California nursing home workers had better start choosing their words carefully. A law signed last week by Governor Jerry Brown threatens long-term care workers with fines and jail time for refusing to call a transgender patient by the individual’s preferred pronoun, even if doing so violates an employee’s religious beliefs.
The “LGBT Senior Bill of Rights” gives transgender residents of California long-term care facilities the right to be addressed by the name and pronoun of their choice. If an employee “willfully and repeatedly fail[s] to use a resident’s preferred name or pronouns,” the employee could be fined up to $1,000, jailed for up to one year, or both.
“How can you believe in free speech but think the government can compel people to use certain pronouns when talking to others?” Greg Burt of the California Family Council asked the California Assembly Judiciary Committee in July. “Compelled speech,” he added, “is not free speech.”
Although the pronoun mandate has attracted the most media attention, it is far from the only dangerous and disturbing stipulation of the law, which grants homosexual, lesbian, bisexual, and transgender residents a wide range of privileges. It prohibits long-term care facilities from denying them admission, transferring them to another facility, or evicting them. It requires facilities to assign residents to gender-specific rooms in accordance with their chosen “gender identity” and to let said residents use the restrooms of their choice. It mandates that facilities allow residents to be dressed in accordance with their preferred gender, even if it means forcing workers who oppose dressing men as women, or vice versa, to perform that task. It even forces facilities to permit LGBT residents to have “consensual sexual relations” with anyone they desire unless the facility prohibits all sexual relations among residents.
“Care homes that fail to comply with the new law could incur a fine up to $150,000 levied by the state Fair Employment and Housing Commission, have their operating license revoked, or both,” reported CBN News.
“The homosexual activists have gotten everything they wanted in California law,” Randy Thomasson of SaveCalifornia.com told CBN News. “This transsexual agenda is being pushed now to destroy free speech. If ‘Jeff’ now wants to be called ‘Jane,’ you better do it or you could get fined, shut down, or have jail time.”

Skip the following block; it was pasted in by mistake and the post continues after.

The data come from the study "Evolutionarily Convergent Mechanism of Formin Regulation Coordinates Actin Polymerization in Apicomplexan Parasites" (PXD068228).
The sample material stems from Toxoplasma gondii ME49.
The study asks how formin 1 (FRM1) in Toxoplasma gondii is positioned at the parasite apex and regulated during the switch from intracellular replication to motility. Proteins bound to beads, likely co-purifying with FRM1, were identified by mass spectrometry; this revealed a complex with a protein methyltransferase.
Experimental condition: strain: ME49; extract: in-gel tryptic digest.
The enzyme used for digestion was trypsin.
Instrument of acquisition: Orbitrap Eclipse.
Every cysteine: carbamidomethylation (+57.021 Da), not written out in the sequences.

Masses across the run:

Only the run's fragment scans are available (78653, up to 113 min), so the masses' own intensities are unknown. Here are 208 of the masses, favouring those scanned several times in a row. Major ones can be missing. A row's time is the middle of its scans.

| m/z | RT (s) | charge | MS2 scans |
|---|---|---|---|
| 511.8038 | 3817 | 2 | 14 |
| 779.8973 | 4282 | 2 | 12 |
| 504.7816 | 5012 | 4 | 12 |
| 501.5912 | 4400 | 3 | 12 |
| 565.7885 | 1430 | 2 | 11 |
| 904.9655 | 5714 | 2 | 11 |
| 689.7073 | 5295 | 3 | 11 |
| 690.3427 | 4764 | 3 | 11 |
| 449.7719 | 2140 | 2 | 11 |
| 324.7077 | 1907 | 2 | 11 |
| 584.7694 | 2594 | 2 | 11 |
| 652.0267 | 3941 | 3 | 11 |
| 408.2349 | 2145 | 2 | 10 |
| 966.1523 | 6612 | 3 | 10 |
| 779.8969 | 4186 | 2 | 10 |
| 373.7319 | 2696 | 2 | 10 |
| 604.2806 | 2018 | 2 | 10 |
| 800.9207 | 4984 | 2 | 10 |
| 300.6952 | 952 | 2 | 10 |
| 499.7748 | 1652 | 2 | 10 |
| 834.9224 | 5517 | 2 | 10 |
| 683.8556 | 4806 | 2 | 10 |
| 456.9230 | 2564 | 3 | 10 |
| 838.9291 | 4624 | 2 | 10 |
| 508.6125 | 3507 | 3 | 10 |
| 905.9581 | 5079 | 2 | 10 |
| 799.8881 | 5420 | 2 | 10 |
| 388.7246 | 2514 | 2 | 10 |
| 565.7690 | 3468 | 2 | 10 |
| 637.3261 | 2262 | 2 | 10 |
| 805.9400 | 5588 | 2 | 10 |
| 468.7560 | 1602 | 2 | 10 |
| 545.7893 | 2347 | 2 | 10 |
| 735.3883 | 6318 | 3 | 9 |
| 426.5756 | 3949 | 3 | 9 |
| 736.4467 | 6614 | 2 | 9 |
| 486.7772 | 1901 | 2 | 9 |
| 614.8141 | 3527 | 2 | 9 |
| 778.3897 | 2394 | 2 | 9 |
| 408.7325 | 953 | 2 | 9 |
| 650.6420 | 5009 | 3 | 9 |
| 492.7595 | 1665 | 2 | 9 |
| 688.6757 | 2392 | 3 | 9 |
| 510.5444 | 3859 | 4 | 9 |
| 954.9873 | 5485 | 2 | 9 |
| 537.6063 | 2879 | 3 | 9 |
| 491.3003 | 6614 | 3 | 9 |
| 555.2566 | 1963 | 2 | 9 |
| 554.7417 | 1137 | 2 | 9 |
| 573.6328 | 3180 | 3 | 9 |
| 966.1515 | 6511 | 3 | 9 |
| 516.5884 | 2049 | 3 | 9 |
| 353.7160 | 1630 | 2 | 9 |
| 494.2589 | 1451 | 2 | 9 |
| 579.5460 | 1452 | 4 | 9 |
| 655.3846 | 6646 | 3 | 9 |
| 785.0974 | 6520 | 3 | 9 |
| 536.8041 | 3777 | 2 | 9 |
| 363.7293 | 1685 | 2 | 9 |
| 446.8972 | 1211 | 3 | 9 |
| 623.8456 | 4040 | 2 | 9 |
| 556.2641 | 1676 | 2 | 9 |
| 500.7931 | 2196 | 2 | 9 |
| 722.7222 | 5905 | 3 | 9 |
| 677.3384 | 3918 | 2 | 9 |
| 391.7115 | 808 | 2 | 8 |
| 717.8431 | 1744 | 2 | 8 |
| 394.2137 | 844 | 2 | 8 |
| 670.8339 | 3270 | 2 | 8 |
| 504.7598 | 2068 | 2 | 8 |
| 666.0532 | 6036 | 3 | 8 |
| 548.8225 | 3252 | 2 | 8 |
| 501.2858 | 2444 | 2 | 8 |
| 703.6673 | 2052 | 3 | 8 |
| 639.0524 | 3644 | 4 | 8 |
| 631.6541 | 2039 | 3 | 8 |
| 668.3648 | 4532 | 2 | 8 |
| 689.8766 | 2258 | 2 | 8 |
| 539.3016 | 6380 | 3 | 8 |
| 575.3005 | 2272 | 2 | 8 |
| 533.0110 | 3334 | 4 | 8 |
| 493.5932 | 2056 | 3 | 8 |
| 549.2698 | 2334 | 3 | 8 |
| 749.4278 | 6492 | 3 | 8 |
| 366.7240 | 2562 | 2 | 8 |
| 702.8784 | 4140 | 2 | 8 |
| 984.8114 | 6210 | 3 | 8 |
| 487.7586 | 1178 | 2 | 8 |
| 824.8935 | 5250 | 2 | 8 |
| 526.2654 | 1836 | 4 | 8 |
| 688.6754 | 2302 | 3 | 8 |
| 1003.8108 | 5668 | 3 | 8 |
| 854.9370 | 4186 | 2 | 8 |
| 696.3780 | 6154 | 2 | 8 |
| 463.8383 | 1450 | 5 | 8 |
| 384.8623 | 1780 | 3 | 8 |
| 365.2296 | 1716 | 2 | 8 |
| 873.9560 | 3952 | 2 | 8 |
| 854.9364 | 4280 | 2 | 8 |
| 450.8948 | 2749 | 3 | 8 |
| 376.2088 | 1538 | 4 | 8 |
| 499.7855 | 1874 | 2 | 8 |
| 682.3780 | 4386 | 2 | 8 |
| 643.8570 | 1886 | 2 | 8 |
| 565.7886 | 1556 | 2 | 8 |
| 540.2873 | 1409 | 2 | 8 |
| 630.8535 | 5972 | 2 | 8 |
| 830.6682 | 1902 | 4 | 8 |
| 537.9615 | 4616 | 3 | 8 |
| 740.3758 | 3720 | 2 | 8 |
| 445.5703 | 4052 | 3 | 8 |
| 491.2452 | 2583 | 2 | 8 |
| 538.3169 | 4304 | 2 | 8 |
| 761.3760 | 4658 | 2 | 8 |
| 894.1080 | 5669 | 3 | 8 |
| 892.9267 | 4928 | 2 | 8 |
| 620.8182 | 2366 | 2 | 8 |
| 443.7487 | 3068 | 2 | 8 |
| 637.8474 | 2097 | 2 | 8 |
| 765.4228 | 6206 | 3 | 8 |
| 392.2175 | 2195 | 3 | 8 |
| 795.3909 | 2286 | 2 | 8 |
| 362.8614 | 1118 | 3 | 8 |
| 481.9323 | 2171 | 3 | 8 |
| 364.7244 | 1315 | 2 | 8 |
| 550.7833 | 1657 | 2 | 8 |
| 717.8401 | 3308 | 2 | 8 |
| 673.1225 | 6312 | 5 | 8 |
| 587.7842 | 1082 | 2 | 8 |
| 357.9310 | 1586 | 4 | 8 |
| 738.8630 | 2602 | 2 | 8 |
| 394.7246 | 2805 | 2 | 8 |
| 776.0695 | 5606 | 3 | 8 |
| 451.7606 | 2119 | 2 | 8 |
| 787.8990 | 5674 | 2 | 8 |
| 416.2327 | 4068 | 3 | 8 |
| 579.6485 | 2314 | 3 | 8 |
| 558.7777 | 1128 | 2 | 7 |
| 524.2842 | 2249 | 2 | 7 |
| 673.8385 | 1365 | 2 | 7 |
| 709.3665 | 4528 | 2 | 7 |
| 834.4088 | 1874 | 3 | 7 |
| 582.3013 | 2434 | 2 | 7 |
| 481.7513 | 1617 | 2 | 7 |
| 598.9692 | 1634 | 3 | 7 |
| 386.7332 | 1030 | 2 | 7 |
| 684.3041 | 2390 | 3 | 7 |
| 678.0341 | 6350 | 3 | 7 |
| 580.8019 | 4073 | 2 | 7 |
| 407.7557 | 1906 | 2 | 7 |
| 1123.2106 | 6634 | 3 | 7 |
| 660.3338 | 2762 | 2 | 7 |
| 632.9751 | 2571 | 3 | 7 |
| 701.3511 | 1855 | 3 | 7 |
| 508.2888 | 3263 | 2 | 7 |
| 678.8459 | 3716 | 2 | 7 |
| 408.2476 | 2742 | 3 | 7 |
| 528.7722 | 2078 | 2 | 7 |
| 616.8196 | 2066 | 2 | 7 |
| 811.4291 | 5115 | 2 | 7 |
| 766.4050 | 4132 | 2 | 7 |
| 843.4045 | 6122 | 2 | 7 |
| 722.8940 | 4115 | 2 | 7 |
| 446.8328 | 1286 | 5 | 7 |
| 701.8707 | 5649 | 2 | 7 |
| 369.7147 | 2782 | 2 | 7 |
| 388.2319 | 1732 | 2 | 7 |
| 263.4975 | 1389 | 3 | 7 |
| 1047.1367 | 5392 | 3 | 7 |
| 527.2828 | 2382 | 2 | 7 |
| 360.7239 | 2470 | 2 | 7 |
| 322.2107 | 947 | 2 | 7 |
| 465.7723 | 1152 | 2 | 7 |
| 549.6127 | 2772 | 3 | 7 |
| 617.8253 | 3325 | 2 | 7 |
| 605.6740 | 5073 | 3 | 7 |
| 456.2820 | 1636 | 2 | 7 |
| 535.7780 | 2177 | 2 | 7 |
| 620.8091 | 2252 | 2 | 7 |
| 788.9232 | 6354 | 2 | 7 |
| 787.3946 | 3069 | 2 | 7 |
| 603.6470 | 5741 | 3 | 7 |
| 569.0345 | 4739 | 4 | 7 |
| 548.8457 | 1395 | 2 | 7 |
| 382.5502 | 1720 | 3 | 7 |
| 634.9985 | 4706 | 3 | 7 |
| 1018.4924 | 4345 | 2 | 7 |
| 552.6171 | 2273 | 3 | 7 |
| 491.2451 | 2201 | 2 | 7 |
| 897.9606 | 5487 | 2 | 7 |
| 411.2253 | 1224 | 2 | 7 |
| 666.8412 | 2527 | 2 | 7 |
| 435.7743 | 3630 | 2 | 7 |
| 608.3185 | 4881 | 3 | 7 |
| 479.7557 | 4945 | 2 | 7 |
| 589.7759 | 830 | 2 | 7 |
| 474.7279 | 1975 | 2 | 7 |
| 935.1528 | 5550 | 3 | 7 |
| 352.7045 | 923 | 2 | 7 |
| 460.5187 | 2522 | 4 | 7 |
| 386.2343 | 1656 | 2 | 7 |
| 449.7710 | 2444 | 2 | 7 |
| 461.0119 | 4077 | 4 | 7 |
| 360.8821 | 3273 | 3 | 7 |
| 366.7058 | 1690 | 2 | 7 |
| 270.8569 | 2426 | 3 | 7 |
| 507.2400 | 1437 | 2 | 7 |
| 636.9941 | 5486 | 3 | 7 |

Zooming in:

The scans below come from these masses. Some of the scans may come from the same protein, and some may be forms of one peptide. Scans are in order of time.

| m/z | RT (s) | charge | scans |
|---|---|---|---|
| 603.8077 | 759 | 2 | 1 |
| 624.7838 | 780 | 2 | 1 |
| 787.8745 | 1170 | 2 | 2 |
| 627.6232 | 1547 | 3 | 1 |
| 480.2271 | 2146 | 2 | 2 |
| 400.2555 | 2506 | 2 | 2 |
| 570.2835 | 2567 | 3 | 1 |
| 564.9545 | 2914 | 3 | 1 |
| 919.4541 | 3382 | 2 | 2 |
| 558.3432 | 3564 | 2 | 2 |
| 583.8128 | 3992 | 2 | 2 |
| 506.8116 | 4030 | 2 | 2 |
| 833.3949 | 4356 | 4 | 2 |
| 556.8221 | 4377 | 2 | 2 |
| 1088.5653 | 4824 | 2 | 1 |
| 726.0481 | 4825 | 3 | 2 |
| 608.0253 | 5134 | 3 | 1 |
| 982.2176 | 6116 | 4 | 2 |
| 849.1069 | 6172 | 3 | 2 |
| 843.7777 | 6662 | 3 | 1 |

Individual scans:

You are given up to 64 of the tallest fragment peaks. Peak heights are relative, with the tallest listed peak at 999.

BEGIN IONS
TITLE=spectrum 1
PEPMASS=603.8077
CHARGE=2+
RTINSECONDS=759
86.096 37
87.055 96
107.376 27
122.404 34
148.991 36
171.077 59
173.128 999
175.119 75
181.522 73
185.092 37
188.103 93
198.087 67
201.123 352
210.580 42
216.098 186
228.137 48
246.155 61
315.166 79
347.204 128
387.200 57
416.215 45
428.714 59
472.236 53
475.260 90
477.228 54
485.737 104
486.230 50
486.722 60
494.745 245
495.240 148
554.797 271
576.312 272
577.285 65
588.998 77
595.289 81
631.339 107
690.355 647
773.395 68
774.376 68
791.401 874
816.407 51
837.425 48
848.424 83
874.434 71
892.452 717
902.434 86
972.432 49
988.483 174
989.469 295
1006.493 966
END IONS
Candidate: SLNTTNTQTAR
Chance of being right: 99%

State Senator Scott Wiener, who sponsored the bill, dismissed such concerns as “just more scare tactics by people who oppose all LGBT civil rights and protections.” The Democrat’s office told Fox News that “violations for residential care facilities under existing law rarely resulted in criminal charges, especially for minor violations.” Whether that is true or not, the fact remains that the new law makes prosecution a very real threat.
Worse still, the law offers no exemptions for facilities or employees that object to the LGBT agenda on religious grounds. It explicitly states that “every residential care facility for the elderly shall abide by the provisions” of the law or face the consequences.
“Everyone is entitled to their religious view,” Wiener said. “But when you enter the public space, when you are running an institution, you are in a workplace, you are in a civil setting, and you have to follow the law.”
In other words, in Wiener’s opinion, Californians are free to believe whatever they want — at least for now — but if their beliefs conflict with LGBT dogma, they had better not let them inform how they live their lives or run their institutions, constitutional guarantees of freedom of religion and speech notwithstanding.
Of such opinions, Burt said in July, “This is not tolerance. This is not love. This is not mutual respect. True tolerance tolerates people with different views. We need to treat each other with respect, but respect is a two-way street. It is not respectful to threaten people with punishment for having sincerely held beliefs that differ from your own.”
How things will play out under the new law remains to be seen; but Thomasson warned, “The state of California has thrown land mines over these care homes and people are going to step on them.” Golden State nursing homes and their employees had better watch their step.